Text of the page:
Why use AeroGo® AeroCasters®?
How do
they work?
Show me some
applications
Application Photos

 Twice the
lift height competitively; this
makes most floors usable compared to the floor perfection needed by
other manufacturers. Older design air bearings can ground out on undulations
greater than + or an eighth of an inch in any 10' circle while the
Boeinginvented AeroCaster can tolerate floor waviness that far exceeds
the typical + or 1/4" in 10' contractor spec.
 Twice
the capacity for a given diameter. Smaller footprints at
greater loads.
 Ease of effort; 2 lbs. of push
or pull for each 1,000 lbs. of load. Your workers can move very
heavy loads without stress.
 Omnidirectional; complex move paths
are a snap.
 Won't damage floors; floor loads are
normally reduced to less than 25 psi at your load flies over the floor
at a height of .002 inches (the thickness of one piece of paper).
 Faster; no rejacking needed to make
turns, easy to align the load into exact position.
 Vibrationfree movement of sensitive
loads.
Imagine
a bagel after you've stepped on it. That's the shape of a Boeing invented,
deflated air bearing. Imagine the flattened bagel is stuck to
a square plate whose length and width are the same as the diameter of
the bagel (now to be called the "torus").
Go one more step in your mind:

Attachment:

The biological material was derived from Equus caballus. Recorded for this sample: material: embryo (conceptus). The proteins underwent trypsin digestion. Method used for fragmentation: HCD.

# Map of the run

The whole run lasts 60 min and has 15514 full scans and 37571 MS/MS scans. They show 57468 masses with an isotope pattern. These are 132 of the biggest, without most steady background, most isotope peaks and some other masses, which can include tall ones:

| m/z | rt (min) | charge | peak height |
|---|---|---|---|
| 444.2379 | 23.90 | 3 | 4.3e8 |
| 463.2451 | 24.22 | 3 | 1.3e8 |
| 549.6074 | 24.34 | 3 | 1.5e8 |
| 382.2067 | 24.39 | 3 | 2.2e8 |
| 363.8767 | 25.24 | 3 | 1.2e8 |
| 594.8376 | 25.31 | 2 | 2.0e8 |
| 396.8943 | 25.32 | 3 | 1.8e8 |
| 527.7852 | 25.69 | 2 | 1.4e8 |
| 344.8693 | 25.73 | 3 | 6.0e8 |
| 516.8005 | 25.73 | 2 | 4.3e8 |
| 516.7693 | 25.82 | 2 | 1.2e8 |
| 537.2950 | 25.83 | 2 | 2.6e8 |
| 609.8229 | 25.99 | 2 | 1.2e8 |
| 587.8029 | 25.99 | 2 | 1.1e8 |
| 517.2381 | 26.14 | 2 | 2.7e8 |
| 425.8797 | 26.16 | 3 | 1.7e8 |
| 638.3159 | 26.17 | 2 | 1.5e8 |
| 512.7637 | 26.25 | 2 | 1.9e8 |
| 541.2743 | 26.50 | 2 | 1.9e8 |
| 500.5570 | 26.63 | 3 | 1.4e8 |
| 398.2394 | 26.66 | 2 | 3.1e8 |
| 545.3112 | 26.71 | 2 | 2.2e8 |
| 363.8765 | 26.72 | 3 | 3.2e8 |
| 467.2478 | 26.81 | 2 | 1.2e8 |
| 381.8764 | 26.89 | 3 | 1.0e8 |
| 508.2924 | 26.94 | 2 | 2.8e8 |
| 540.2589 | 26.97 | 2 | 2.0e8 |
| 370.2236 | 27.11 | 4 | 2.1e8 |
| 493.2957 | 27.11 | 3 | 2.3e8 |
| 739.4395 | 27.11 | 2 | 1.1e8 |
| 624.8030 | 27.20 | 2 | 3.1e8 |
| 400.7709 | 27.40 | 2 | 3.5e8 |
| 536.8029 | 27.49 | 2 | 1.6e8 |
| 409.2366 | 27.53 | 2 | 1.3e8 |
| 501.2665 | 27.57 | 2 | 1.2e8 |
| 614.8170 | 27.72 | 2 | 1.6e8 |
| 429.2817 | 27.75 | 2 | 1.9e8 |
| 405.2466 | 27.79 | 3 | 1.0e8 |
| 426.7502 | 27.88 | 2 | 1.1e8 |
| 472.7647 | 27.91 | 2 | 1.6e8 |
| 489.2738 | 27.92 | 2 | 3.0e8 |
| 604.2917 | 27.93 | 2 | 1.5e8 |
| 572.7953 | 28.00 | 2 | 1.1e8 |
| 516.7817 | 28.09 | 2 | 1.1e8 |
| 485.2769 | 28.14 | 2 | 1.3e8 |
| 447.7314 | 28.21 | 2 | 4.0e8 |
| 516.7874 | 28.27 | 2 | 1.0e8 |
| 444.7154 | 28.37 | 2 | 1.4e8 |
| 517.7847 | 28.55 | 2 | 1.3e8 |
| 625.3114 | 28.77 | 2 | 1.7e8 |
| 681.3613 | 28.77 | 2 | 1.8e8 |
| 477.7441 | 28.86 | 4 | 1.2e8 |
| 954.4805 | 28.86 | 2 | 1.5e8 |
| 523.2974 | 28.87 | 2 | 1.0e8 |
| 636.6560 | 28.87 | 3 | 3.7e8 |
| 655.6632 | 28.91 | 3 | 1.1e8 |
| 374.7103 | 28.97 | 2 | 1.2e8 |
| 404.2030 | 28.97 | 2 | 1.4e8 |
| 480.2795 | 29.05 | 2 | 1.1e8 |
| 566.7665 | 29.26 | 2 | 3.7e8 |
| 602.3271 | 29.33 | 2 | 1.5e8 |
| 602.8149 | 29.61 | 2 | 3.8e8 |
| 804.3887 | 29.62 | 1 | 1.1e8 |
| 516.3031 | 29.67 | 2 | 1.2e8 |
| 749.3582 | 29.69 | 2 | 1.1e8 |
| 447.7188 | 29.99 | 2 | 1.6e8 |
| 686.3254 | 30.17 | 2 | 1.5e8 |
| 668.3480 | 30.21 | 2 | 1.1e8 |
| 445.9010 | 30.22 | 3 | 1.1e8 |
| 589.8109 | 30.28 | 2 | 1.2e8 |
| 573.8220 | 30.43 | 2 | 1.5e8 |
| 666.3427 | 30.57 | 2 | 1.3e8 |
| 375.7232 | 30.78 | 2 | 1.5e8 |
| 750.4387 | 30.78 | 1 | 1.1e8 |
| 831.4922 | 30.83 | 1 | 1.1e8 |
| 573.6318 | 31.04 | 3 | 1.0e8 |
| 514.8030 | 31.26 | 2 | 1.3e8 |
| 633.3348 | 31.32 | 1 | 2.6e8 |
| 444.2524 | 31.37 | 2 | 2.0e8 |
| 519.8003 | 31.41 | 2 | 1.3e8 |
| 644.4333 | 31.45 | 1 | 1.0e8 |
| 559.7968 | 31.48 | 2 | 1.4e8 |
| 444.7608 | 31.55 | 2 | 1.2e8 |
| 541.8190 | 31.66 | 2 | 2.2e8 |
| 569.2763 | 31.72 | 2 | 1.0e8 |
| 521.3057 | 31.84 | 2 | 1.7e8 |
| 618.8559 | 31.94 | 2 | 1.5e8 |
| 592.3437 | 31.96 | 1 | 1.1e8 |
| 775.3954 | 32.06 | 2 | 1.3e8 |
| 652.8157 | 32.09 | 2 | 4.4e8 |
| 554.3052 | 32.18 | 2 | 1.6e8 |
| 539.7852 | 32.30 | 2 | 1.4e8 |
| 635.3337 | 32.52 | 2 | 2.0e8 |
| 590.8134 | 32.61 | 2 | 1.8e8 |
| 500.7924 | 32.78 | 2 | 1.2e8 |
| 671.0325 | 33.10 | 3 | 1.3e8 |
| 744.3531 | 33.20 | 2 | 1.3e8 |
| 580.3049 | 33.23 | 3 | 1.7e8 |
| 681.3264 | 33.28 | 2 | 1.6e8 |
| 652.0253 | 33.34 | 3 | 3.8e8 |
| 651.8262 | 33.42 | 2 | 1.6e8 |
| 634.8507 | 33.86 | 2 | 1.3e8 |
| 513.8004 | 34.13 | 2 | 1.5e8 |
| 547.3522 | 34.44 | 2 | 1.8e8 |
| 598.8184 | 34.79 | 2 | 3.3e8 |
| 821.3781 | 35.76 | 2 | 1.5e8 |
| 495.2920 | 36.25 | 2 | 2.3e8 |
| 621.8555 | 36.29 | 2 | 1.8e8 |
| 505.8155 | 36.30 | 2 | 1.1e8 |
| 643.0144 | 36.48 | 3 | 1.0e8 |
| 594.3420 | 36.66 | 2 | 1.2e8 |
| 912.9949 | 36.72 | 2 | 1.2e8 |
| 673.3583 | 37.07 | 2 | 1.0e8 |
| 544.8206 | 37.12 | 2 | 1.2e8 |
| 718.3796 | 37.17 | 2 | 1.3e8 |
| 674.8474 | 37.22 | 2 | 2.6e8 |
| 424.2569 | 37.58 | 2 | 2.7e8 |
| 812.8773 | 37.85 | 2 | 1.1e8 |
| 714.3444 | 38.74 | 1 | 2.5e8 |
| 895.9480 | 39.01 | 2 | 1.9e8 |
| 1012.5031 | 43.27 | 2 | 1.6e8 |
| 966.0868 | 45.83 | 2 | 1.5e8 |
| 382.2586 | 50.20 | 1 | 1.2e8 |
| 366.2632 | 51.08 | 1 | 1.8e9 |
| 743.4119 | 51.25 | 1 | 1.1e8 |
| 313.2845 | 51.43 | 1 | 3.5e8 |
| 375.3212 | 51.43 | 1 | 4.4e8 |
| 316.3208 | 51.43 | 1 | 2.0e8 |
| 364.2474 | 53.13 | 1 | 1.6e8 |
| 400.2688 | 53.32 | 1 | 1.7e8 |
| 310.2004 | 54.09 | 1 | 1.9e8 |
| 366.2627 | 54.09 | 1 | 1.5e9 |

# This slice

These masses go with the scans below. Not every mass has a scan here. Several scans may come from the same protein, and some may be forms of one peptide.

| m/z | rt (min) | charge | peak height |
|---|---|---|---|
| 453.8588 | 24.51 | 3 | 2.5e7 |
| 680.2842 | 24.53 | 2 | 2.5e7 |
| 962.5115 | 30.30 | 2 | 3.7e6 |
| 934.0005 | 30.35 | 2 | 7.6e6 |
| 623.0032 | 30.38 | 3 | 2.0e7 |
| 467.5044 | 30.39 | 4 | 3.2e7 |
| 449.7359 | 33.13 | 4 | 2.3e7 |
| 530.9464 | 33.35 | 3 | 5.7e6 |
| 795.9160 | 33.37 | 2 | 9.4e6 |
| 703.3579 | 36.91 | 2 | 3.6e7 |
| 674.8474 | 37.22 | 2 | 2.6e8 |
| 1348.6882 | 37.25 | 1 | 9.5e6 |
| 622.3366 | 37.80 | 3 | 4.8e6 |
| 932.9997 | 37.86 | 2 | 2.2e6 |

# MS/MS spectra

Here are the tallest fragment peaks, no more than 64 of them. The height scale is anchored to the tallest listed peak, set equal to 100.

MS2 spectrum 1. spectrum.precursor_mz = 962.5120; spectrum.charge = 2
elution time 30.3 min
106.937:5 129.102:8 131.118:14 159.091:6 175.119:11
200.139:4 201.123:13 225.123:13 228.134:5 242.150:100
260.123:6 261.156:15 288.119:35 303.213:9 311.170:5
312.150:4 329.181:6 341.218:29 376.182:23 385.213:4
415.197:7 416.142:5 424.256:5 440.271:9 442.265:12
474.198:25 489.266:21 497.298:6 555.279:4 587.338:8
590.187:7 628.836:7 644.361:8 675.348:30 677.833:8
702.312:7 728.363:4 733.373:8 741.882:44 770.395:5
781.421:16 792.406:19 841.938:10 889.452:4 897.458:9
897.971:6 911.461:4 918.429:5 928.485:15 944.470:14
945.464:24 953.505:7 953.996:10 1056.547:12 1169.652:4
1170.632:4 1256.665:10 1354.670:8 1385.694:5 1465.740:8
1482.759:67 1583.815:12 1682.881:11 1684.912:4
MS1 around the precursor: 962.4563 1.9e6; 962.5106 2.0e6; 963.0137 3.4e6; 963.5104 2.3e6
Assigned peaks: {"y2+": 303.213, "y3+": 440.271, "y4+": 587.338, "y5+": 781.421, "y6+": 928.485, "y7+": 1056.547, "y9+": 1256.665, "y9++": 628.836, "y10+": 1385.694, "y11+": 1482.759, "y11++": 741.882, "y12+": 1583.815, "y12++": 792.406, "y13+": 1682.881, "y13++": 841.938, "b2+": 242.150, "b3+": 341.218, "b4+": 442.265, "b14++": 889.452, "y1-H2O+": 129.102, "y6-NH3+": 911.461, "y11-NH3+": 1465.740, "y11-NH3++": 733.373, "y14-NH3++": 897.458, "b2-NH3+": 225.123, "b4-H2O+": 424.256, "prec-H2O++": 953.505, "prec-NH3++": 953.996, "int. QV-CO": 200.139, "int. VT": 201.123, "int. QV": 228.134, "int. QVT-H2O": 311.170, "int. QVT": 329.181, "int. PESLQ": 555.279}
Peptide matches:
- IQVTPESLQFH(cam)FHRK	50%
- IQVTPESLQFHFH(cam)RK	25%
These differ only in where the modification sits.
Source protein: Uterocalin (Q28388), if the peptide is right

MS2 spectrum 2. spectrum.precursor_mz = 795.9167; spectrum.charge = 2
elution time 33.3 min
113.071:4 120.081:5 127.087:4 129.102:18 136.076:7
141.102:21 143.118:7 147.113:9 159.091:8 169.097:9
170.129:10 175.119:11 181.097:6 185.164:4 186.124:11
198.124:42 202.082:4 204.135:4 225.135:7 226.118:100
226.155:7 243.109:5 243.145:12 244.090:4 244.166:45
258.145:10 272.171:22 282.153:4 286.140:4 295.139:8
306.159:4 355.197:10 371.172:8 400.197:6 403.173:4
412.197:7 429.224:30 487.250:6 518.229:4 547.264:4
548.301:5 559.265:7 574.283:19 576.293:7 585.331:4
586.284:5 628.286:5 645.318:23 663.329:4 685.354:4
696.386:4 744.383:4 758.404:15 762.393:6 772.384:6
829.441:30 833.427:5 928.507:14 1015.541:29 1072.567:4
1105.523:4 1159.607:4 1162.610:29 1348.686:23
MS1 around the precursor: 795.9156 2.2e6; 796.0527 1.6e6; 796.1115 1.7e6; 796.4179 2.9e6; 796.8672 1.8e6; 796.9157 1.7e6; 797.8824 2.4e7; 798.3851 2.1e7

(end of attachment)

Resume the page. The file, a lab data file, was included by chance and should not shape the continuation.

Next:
The
torus is a collapsed inflatable ring usually made of neoprene, nylon
and urethane. Compressed air is injected through the square plate,
most of which goes into the hole of the bagel, (pardon me, the "torus"),
some of which inflates the ring, causing it to stroke down, momentarily
contacting the floor. The inflated ring seals off against the
floor, initially acting like a pressurized gasket. As the pressure
increases, the torus becomes a piston, lifting the load a short distance.
When the input pressure times the area of the torus equals the load
above it, (Pressure X Area = Force), air leaks between the fabric and
the floor, and the load is now separated from the floor by this thin
layer of air. The only friction is the rubbing of air molecules
on each other, very, very small.
 These
air bearings are usually used in groups of four, for stability reasons
as well as being able to adjust input air pressures at each corner for
the actual loads carried.
Loads ranging
from 1,000 pounds to thousands of tons are routinely moved with AeroCasters™.